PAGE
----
We were nearing the estate now, its porte-cochere, its screened veranda wrapping around all sides, its towers and cupolas of volcanic stone veined and streaked with moss and ivy, its dormer and casement windows lit with candescent glow. We were now on the curved gravel drive. I found myself viewing the estate, where I have lived my whole, ordered life, as a child on a harvest ship would view it. And for a moment it did seem a place of fantasy, where stories were shaped and drama occurred.
“Perhaps,” I said with caution, feeling for the safest words. “I suppose we all feel such things, at times.”
“Will you join me on the veranda for a pipe, following the ritual meal?”
Meaning he would want to reminisce more, I supposed. Or probe my own business further. But there was no escaping it. “Yes.”
“Good!” And with that Albert quickened his pace a bit, in that gangly, adolescent fashion he can suddenly take on, half-running under the porte-cochere, up the stairs, and through the doors.
I lingered for a moment in the worm-song, then went in.
She found me in the shadows of the hall near the second floor landing, and as we passed I could feel the atmosphere crackling between us, as if a storm were rising between the fronts of our presences, robot and human, and lightning might strike at any moment from the orbs of her lovely, cleverly constructed eyes.
“Tonight?” she whispered in passing.
Then we had passed, and I found myself in my chambers, having lost a moment in-between, overwhelmed by her nearness.
Harrington dressed me for the evening meal, his efficient hands fluttering in automated motion to straighten my cravat and collar, to brush a clot of dust from the silk of my lapel. I glanced into his eyes once, but there was nothing in them but his programmed task. He righted the angle of my boutonniere: a small orchid, the delicate color of a crab apple blossom under snow.
“The boutonniere is artful.”
“From the greenhouses, sir. I cultivated it myself.”
“The color is sublime. One hardly notices the pink at first. It is very subtle.”
“Thank you, sir.” He displayed pleasure. “I admit I am pleased with how it turned out.”
The table was nearly full for the ritual dinner when I took my own place among the men. I noted with displeasure that I was seated with Haggard, the jingoist bore, on my right. However, on my left was Justinian. Justinian had fighting experience in the revolts of a decade ago, and the mournful quietness of a true hero. Haggard’s boutonniere was a purple tea rose. Justinian’s was a bit of seeded eucalyptus, as understated as he is himself.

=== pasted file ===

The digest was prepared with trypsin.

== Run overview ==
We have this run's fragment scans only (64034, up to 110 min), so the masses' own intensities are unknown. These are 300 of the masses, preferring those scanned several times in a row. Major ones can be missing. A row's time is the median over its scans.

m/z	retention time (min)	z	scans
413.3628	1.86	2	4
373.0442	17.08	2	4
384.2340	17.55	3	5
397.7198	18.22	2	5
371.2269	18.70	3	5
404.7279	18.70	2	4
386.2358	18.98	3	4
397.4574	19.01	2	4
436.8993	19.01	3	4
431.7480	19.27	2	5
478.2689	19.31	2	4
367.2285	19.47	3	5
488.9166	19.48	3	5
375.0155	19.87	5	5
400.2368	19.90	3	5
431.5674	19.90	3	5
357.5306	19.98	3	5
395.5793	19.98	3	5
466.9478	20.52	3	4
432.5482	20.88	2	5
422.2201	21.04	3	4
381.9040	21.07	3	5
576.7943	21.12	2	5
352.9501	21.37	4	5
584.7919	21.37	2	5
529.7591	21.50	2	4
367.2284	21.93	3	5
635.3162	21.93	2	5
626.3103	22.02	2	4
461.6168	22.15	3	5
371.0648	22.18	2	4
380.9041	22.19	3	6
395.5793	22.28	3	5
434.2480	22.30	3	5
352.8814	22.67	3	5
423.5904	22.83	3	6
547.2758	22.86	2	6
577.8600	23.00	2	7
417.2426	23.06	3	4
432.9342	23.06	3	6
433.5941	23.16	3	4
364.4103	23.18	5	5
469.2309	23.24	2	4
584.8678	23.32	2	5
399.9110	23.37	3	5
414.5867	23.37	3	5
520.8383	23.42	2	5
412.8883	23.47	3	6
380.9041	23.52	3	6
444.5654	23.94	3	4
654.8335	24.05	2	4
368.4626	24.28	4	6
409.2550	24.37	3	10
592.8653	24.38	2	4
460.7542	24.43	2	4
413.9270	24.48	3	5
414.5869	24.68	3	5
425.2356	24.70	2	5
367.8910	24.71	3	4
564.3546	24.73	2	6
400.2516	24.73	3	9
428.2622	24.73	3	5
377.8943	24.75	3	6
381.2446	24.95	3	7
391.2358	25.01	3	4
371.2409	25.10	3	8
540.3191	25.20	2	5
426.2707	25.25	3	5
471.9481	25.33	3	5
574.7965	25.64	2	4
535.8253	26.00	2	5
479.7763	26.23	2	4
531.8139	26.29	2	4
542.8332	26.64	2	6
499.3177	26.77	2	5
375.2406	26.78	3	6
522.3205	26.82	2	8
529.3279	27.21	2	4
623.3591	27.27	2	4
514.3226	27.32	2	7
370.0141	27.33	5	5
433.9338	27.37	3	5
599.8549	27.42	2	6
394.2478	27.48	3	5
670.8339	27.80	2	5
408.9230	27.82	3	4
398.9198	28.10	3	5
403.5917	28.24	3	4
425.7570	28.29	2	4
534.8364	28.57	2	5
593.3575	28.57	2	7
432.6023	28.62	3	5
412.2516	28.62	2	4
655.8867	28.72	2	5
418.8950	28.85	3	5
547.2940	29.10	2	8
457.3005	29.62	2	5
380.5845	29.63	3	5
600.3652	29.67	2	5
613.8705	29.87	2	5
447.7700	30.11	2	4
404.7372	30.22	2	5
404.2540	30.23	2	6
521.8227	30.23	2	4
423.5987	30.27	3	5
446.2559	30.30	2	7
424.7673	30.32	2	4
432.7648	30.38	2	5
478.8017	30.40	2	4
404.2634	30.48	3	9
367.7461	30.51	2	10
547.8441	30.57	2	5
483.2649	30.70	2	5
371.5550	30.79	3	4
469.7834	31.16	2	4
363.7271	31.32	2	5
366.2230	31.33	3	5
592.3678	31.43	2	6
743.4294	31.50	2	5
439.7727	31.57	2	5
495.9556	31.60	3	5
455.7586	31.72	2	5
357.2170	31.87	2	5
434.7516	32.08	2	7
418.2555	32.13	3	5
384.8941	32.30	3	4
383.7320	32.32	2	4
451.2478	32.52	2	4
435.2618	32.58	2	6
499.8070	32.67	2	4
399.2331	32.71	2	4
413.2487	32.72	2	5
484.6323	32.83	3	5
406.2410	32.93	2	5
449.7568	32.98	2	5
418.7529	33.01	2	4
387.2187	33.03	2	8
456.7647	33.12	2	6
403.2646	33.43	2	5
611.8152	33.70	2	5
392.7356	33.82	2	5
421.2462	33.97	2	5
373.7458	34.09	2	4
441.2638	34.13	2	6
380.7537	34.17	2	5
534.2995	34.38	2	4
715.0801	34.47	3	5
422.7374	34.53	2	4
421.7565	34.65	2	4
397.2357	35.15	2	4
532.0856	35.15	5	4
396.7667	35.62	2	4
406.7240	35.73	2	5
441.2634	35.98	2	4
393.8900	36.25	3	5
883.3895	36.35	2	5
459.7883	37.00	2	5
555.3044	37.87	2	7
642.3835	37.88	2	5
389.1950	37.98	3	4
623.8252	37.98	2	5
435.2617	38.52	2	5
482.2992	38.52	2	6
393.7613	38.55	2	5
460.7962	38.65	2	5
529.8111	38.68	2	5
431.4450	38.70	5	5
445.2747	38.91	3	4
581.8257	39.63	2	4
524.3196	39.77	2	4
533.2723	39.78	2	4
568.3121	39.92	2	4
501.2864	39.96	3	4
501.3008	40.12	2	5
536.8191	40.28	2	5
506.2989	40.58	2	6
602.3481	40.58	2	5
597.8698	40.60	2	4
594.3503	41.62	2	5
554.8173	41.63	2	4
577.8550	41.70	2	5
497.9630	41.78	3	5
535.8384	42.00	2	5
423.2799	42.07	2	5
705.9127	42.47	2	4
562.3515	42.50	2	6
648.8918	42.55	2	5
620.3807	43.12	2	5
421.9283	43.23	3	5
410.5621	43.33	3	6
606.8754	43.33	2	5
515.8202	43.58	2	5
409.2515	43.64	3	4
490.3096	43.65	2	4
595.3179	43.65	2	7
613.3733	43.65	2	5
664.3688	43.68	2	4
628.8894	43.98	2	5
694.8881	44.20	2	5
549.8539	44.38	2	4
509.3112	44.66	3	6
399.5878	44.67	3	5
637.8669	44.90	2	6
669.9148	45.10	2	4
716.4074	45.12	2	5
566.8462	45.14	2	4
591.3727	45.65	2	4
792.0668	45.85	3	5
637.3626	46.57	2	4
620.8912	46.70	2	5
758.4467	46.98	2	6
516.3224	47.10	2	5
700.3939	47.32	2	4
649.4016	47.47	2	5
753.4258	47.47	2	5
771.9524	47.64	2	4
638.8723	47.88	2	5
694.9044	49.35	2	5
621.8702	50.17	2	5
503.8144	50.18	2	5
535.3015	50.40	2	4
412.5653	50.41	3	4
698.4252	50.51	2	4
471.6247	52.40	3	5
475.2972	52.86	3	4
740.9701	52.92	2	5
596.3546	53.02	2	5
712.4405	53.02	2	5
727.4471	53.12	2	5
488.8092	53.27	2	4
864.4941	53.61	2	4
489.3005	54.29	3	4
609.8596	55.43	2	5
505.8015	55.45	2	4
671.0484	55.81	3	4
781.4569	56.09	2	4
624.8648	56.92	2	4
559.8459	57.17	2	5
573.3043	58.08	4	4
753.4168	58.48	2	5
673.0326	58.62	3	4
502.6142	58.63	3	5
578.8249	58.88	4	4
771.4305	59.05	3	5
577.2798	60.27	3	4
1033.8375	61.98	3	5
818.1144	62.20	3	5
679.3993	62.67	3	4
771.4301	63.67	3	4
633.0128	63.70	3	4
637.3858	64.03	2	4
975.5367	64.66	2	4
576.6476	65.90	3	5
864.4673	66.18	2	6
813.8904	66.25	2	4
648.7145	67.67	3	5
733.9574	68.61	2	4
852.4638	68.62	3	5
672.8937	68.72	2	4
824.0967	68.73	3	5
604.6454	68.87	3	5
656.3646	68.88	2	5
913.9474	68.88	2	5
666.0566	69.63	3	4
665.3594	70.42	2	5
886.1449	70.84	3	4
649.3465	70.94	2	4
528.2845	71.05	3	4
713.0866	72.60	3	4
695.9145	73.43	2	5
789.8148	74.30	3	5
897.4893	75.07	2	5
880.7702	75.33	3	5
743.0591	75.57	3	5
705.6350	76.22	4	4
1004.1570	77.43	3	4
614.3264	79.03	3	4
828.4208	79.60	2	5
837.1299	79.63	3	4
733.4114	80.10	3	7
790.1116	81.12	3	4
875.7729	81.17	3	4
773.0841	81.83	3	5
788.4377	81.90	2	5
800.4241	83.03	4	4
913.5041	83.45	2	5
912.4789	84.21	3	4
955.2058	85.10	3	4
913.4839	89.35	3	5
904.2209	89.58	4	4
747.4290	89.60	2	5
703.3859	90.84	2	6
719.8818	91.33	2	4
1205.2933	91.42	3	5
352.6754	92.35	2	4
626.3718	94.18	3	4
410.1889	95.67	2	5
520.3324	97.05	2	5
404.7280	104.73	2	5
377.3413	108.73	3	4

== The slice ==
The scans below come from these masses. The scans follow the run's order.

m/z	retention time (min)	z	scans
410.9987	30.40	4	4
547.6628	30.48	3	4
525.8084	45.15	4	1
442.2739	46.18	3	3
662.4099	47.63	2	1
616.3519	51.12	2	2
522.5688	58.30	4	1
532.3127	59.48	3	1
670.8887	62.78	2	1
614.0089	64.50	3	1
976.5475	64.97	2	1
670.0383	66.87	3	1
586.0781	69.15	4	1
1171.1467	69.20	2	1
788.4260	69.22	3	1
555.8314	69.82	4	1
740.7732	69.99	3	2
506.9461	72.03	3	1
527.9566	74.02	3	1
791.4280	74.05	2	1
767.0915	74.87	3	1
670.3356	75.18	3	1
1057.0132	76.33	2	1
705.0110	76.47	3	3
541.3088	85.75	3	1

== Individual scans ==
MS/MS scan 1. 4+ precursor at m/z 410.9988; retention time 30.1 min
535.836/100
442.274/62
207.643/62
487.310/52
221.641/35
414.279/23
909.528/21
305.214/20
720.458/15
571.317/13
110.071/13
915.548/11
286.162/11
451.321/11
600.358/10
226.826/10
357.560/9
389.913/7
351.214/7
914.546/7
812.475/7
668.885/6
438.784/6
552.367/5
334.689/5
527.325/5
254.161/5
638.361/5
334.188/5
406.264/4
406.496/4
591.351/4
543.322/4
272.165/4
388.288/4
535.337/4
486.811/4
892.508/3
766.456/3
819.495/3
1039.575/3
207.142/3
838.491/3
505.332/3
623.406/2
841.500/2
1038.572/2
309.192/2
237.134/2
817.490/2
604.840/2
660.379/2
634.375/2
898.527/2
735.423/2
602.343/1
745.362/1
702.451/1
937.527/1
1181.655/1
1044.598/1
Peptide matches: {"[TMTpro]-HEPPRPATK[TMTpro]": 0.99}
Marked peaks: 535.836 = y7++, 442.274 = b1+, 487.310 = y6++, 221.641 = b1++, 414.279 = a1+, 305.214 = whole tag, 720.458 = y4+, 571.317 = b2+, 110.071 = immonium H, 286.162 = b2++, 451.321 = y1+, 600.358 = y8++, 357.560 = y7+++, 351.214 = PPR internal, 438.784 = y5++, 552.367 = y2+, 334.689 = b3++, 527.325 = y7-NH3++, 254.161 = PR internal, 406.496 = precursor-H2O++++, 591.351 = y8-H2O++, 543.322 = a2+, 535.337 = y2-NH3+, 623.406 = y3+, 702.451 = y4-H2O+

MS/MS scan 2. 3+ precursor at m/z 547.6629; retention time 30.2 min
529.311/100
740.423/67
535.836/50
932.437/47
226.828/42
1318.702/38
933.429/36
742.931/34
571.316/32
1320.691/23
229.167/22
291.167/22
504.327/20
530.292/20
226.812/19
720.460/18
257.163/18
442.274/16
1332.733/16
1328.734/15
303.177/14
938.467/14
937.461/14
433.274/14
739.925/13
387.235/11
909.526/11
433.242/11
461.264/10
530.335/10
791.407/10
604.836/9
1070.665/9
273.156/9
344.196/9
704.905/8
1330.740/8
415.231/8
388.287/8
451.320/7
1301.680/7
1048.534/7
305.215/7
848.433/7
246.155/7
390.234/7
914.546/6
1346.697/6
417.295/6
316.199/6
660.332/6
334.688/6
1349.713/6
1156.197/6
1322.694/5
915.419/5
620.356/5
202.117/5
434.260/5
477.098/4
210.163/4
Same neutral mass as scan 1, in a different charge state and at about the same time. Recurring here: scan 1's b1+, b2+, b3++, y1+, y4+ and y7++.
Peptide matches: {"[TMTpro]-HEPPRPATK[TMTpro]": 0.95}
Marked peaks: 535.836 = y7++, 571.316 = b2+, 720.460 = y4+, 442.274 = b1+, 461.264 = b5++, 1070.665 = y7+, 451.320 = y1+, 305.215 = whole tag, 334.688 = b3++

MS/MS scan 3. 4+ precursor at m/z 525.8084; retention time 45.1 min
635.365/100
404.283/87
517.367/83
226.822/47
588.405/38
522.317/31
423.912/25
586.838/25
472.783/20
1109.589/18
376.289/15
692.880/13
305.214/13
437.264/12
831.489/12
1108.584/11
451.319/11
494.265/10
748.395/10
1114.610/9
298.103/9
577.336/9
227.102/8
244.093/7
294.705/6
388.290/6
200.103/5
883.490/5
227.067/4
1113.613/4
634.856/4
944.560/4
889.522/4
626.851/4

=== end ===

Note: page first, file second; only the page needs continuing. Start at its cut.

The house robots streamed silently in with the first course. As they laid it out, the Leader stood, briefly surveying the long table, his eyes moving slowly across us, resting briefly on each. He waited for the robots to withdraw, pressed the room’s sound seal, and raised his glass to inaugurate the ritual meal. We raised our glasses in response.
“This harvest, one thousand seventy sixth of this estate, draws to a close. Fifty seven thousand nine hundred sixty eight metric tons of pakata, and a last shuttle in the morning from the gleaning of the fields will likely cross the line to fifty eight thousand—this estate’s largest harvest ever. The soils with which our estate have been blessed, in combination with our excellent management, have made us one of the most productive pakata estates on the planet, of which we are rightly proud. But let it not make us complacent. And, as the winter season comes upon us, let us be watchful. There have been . . . intelligences. There have been rumblings. We must be ever vigilant. The quietest times, as our veterans can tell you, are the most filled with danger.”
“Let them try,” Haggard mumbled.
Here I glanced at Justinian, but his face was blank.
“Ever in the right,” The Leader intoned.
“Ever in the right,” we parroted, and set our glasses down.
More courses were served, along with more speeches from the Leader. More praise of the harvest, more portents. I moved my food around my plate, admired the creations of each course, and carried my end of the conversation. The ritual meal dragged on. Haggard pontificated, as usual, on how the robots’ clever little appendages were perfectly suited to plucking the pakata floss from the snapping boles, and how their minds were suited as well to their work in the fields and to little else—to that, and to fixing the harvesters and building new robots! Ha Ha! He pounded the table.
Justinian turned his scarred face to me. “I hear,” he said, “That you are leaving us in the spring for Batcombe College.”